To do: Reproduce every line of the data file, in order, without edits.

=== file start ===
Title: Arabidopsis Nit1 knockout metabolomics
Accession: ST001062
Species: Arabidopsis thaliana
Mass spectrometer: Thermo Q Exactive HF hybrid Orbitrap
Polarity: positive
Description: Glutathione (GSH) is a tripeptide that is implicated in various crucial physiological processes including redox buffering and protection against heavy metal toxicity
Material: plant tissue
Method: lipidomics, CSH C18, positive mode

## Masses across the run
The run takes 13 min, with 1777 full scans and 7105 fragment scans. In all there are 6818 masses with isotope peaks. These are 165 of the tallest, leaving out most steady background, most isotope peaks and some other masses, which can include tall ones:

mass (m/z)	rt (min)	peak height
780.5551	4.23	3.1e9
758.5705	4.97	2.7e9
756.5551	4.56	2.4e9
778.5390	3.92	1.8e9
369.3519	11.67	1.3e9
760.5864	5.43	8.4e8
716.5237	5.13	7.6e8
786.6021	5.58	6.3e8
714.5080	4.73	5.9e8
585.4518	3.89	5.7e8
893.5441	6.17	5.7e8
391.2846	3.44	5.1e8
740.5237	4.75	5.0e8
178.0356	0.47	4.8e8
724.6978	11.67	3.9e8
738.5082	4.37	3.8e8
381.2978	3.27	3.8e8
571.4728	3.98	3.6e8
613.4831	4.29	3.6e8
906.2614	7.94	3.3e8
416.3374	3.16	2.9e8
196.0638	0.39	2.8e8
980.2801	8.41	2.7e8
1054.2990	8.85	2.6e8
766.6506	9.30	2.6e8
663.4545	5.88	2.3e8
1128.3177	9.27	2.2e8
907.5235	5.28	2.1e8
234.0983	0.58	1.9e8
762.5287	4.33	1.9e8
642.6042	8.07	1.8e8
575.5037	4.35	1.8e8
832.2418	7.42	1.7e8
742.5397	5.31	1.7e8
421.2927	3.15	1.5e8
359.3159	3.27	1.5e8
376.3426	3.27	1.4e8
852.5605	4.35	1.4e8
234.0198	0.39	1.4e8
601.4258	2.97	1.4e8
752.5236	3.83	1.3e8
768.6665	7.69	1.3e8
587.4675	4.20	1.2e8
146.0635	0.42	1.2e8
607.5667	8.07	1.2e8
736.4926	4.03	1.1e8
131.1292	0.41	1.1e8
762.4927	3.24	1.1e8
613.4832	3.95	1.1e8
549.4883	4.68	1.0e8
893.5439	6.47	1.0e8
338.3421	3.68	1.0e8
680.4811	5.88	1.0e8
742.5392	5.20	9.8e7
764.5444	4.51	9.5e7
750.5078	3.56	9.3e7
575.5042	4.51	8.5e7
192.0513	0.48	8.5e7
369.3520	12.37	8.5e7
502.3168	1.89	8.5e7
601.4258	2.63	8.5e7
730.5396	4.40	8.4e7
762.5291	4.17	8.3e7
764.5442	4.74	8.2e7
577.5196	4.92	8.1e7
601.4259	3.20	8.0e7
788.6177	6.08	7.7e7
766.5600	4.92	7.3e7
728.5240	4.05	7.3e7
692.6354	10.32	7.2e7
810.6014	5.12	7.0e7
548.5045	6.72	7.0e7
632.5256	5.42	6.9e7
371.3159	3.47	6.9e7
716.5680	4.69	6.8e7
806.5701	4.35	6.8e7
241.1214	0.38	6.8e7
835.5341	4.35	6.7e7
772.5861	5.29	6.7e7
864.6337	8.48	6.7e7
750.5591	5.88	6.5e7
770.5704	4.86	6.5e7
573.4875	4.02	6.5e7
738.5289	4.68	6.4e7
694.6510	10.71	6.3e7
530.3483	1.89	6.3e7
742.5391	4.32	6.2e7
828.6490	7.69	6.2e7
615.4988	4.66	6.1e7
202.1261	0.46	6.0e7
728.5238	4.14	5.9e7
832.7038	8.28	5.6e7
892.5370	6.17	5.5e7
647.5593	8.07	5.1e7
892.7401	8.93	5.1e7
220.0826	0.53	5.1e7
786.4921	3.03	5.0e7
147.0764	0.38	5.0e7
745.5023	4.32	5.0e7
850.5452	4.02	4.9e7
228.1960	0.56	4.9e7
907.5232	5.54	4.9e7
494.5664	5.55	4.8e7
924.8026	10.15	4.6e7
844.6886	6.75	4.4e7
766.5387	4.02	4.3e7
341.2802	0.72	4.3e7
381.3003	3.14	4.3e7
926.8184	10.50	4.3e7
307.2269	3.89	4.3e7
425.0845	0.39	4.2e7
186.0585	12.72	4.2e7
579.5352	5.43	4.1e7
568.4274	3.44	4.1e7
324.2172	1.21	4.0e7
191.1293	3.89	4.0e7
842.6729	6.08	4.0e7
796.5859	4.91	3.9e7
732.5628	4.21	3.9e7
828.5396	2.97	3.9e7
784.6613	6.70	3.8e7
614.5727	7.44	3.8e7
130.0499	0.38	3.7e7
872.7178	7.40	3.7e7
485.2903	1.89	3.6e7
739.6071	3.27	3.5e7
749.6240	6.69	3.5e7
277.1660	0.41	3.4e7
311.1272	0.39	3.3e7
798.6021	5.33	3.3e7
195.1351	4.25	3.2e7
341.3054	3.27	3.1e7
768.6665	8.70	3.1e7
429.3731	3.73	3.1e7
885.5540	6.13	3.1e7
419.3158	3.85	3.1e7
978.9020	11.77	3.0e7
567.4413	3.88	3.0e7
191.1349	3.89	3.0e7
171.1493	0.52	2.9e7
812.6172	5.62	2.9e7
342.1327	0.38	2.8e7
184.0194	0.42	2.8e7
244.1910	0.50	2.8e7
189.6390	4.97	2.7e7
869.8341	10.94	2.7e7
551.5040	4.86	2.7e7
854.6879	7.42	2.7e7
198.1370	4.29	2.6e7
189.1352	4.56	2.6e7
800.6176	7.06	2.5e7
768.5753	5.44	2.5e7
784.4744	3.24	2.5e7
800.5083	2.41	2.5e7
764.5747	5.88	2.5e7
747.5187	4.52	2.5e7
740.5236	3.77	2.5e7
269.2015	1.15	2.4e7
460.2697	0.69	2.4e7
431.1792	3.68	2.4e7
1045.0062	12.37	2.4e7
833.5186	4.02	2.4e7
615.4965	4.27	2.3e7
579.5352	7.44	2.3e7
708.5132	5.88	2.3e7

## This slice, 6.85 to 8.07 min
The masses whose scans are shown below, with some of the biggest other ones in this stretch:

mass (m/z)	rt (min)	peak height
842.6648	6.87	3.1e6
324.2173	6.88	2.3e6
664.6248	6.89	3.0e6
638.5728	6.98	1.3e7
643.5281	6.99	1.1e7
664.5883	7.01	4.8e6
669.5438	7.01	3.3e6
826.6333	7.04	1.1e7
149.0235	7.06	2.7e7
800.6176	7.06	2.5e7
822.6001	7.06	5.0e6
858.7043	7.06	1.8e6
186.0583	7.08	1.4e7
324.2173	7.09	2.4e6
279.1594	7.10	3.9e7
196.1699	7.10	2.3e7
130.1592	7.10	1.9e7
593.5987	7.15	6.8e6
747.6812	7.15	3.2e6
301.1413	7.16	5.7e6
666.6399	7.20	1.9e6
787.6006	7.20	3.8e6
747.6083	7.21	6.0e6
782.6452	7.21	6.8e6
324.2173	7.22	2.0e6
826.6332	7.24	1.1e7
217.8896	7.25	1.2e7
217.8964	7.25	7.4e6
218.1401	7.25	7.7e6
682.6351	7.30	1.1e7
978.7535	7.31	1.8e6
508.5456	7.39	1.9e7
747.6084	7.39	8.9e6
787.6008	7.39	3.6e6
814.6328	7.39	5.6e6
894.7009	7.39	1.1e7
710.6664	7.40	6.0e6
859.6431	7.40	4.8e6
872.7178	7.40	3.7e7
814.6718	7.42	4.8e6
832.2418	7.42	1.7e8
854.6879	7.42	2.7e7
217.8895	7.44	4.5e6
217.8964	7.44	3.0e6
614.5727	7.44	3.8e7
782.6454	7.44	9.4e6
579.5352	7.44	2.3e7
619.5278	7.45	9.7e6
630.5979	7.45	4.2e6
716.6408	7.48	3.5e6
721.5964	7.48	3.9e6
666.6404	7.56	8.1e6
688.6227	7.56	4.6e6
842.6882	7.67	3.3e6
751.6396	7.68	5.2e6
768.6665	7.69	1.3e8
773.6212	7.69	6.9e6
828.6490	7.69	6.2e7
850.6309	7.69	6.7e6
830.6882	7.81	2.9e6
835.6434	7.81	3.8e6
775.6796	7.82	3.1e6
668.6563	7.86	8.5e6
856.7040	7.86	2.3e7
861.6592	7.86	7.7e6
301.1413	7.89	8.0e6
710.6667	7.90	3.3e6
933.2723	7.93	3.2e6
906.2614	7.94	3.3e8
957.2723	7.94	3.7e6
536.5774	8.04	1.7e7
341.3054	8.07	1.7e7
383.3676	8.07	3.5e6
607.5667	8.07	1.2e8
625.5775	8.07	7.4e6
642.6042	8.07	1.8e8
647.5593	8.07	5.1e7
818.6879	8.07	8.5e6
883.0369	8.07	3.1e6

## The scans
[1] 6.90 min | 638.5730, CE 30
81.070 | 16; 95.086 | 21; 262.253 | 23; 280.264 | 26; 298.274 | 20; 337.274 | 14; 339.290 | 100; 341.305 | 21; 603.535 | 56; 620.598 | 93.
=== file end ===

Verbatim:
Title: Arabidopsis Nit1 knockout metabolomics
Accession: ST001062
Species: Arabidopsis thaliana
Mass spectrometer: Thermo Q Exactive HF hybrid Orbitrap
Polarity: positive
Description: Glutathione (GSH) is a tripeptide that is implicated in various crucial physiological processes including redox buffering and protection against heavy metal toxicity
Material: plant tissue
Method: lipidomics, CSH C18, positive mode

## Masses across the run
The run takes 13 min, with 1777 full scans and 7105 fragment scans. In all there are 6818 masses with isotope peaks. These are 165 of the tallest, leaving out most steady background, most isotope peaks and some other masses, which can include tall ones:

mass (m/z)	rt (min)	peak height
780.5551	4.23	3.1e9
758.5705	4.97	2.7e9
756.5551	4.56	2.4e9
778.5390	3.92	1.8e9
369.3519	11.67	1.3e9
760.5864	5.43	8.4e8
716.5237	5.13	7.6e8
786.6021	5.58	6.3e8
714.5080	4.73	5.9e8
585.4518	3.89	5.7e8
893.5441	6.17	5.7e8
391.2846	3.44	5.1e8
740.5237	4.75	5.0e8
178.0356	0.47	4.8e8
724.6978	11.67	3.9e8
738.5082	4.37	3.8e8
381.2978	3.27	3.8e8
571.4728	3.98	3.6e8
613.4831	4.29	3.6e8
906.2614	7.94	3.3e8
416.3374	3.16	2.9e8
196.0638	0.39	2.8e8
980.2801	8.41	2.7e8
1054.2990	8.85	2.6e8
766.6506	9.30	2.6e8
663.4545	5.88	2.3e8
1128.3177	9.27	2.2e8
907.5235	5.28	2.1e8
234.0983	0.58	1.9e8
762.5287	4.33	1.9e8
642.6042	8.07	1.8e8
575.5037	4.35	1.8e8
832.2418	7.42	1.7e8
742.5397	5.31	1.7e8
421.2927	3.15	1.5e8
359.3159	3.27	1.5e8
376.3426	3.27	1.4e8
852.5605	4.35	1.4e8
234.0198	0.39	1.4e8
601.4258	2.97	1.4e8
752.5236	3.83	1.3e8
768.6665	7.69	1.3e8
587.4675	4.20	1.2e8
146.0635	0.42	1.2e8
607.5667	8.07	1.2e8
736.4926	4.03	1.1e8
131.1292	0.41	1.1e8
762.4927	3.24	1.1e8
613.4832	3.95	1.1e8
549.4883	4.68	1.0e8
893.5439	6.47	1.0e8
338.3421	3.68	1.0e8
680.4811	5.88	1.0e8
742.5392	5.20	9.8e7
764.5444	4.51	9.5e7
750.5078	3.56	9.3e7
575.5042	4.51	8.5e7
192.0513	0.48	8.5e7
369.3520	12.37	8.5e7
502.3168	1.89	8.5e7
601.4258	2.63	8.5e7
730.5396	4.40	8.4e7
762.5291	4.17	8.3e7
764.5442	4.74	8.2e7
577.5196	4.92	8.1e7
601.4259	3.20	8.0e7
788.6177	6.08	7.7e7
766.5600	4.92	7.3e7
728.5240	4.05	7.3e7
692.6354	10.32	7.2e7
810.6014	5.12	7.0e7
548.5045	6.72	7.0e7
632.5256	5.42	6.9e7
371.3159	3.47	6.9e7
716.5680	4.69	6.8e7
806.5701	4.35	6.8e7
241.1214	0.38	6.8e7
835.5341	4.35	6.7e7
772.5861	5.29	6.7e7
864.6337	8.48	6.7e7
750.5591	5.88	6.5e7
770.5704	4.86	6.5e7
573.4875	4.02	6.5e7
738.5289	4.68	6.4e7
694.6510	10.71	6.3e7
530.3483	1.89	6.3e7
742.5391	4.32	6.2e7
828.6490	7.69	6.2e7
615.4988	4.66	6.1e7
202.1261	0.46	6.0e7
728.5238	4.14	5.9e7
832.7038	8.28	5.6e7
892.5370	6.17	5.5e7
647.5593	8.07	5.1e7
892.7401	8.93	5.1e7
220.0826	0.53	5.1e7
786.4921	3.03	5.0e7
147.0764	0.38	5.0e7
745.5023	4.32	5.0e7
850.5452	4.02	4.9e7
228.1960	0.56	4.9e7
907.5232	5.54	4.9e7
494.5664	5.55	4.8e7
924.8026	10.15	4.6e7
844.6886	6.75	4.4e7
766.5387	4.02	4.3e7
341.2802	0.72	4.3e7
381.3003	3.14	4.3e7
926.8184	10.50	4.3e7
307.2269	3.89	4.3e7
425.0845	0.39	4.2e7
186.0585	12.72	4.2e7
579.5352	5.43	4.1e7
568.4274	3.44	4.1e7
324.2172	1.21	4.0e7
191.1293	3.89	4.0e7
842.6729	6.08	4.0e7
796.5859	4.91	3.9e7
732.5628	4.21	3.9e7
828.5396	2.97	3.9e7
784.6613	6.70	3.8e7
614.5727	7.44	3.8e7
130.0499	0.38	3.7e7
872.7178	7.40	3.7e7
485.2903	1.89	3.6e7
739.6071	3.27	3.5e7
749.6240	6.69	3.5e7
277.1660	0.41	3.4e7
311.1272	0.39	3.3e7
798.6021	5.33	3.3e7
195.1351	4.25	3.2e7
341.3054	3.27	3.1e7
768.6665	8.70	3.1e7
429.3731	3.73	3.1e7
885.5540	6.13	3.1e7
419.3158	3.85	3.1e7
978.9020	11.77	3.0e7
567.4413	3.88	3.0e7
191.1349	3.89	3.0e7
171.1493	0.52	2.9e7
812.6172	5.62	2.9e7
342.1327	0.38	2.8e7
184.0194	0.42	2.8e7
244.1910	0.50	2.8e7
189.6390	4.97	2.7e7
869.8341	10.94	2.7e7
551.5040	4.86	2.7e7
854.6879	7.42	2.7e7
198.1370	4.29	2.6e7
189.1352	4.56	2.6e7
800.6176	7.06	2.5e7
768.5753	5.44	2.5e7
784.4744	3.24	2.5e7
800.5083	2.41	2.5e7
764.5747	5.88	2.5e7
747.5187	4.52	2.5e7
740.5236	3.77	2.5e7
269.2015	1.15	2.4e7
460.2697	0.69	2.4e7
431.1792	3.68	2.4e7
1045.0062	12.37	2.4e7
833.5186	4.02	2.4e7
615.4965	4.27	2.3e7
579.5352	7.44	2.3e7
708.5132	5.88	2.3e7

## This slice, 6.85 to 8.07 min
The masses whose scans are shown below, with some of the biggest other ones in this stretch:

mass (m/z)	rt (min)	peak height
842.6648	6.87	3.1e6
324.2173	6.88	2.3e6
664.6248	6.89	3.0e6
638.5728	6.98	1.3e7
643.5281	6.99	1.1e7
664.5883	7.01	4.8e6
669.5438	7.01	3.3e6
826.6333	7.04	1.1e7
149.0235	7.06	2.7e7
800.6176	7.06	2.5e7
822.6001	7.06	5.0e6
858.7043	7.06	1.8e6
186.0583	7.08	1.4e7
324.2173	7.09	2.4e6
279.1594	7.10	3.9e7
196.1699	7.10	2.3e7
130.1592	7.10	1.9e7
593.5987	7.15	6.8e6
747.6812	7.15	3.2e6
301.1413	7.16	5.7e6
666.6399	7.20	1.9e6
787.6006	7.20	3.8e6
747.6083	7.21	6.0e6
782.6452	7.21	6.8e6
324.2173	7.22	2.0e6
826.6332	7.24	1.1e7
217.8896	7.25	1.2e7
217.8964	7.25	7.4e6
218.1401	7.25	7.7e6
682.6351	7.30	1.1e7
978.7535	7.31	1.8e6
508.5456	7.39	1.9e7
747.6084	7.39	8.9e6
787.6008	7.39	3.6e6
814.6328	7.39	5.6e6
894.7009	7.39	1.1e7
710.6664	7.40	6.0e6
859.6431	7.40	4.8e6
872.7178	7.40	3.7e7
814.6718	7.42	4.8e6
832.2418	7.42	1.7e8
854.6879	7.42	2.7e7
217.8895	7.44	4.5e6
217.8964	7.44	3.0e6
614.5727	7.44	3.8e7
782.6454	7.44	9.4e6
579.5352	7.44	2.3e7
619.5278	7.45	9.7e6
630.5979	7.45	4.2e6
716.6408	7.48	3.5e6
721.5964	7.48	3.9e6
666.6404	7.56	8.1e6
688.6227	7.56	4.6e6
842.6882	7.67	3.3e6
751.6396	7.68	5.2e6
768.6665	7.69	1.3e8
773.6212	7.69	6.9e6
828.6490	7.69	6.2e7
850.6309	7.69	6.7e6
830.6882	7.81	2.9e6
835.6434	7.81	3.8e6
775.6796	7.82	3.1e6
668.6563	7.86	8.5e6
856.7040	7.86	2.3e7
861.6592	7.86	7.7e6
301.1413	7.89	8.0e6
710.6667	7.90	3.3e6
933.2723	7.93	3.2e6
906.2614	7.94	3.3e8
957.2723	7.94	3.7e6
536.5774	8.04	1.7e7
341.3054	8.07	1.7e7
383.3676	8.07	3.5e6
607.5667	8.07	1.2e8
625.5775	8.07	7.4e6
642.6042	8.07	1.8e8
647.5593	8.07	5.1e7
818.6879	8.07	8.5e6
883.0369	8.07	3.1e6

## The scans
[1] 6.90 min | 638.5730, CE 30
81.070 | 16; 95.086 | 21; 262.253 | 23; 280.264 | 26; 298.274 | 20; 337.274 | 14; 339.290 | 100; 341.305 | 21; 603.535 | 56; 620.598 | 93.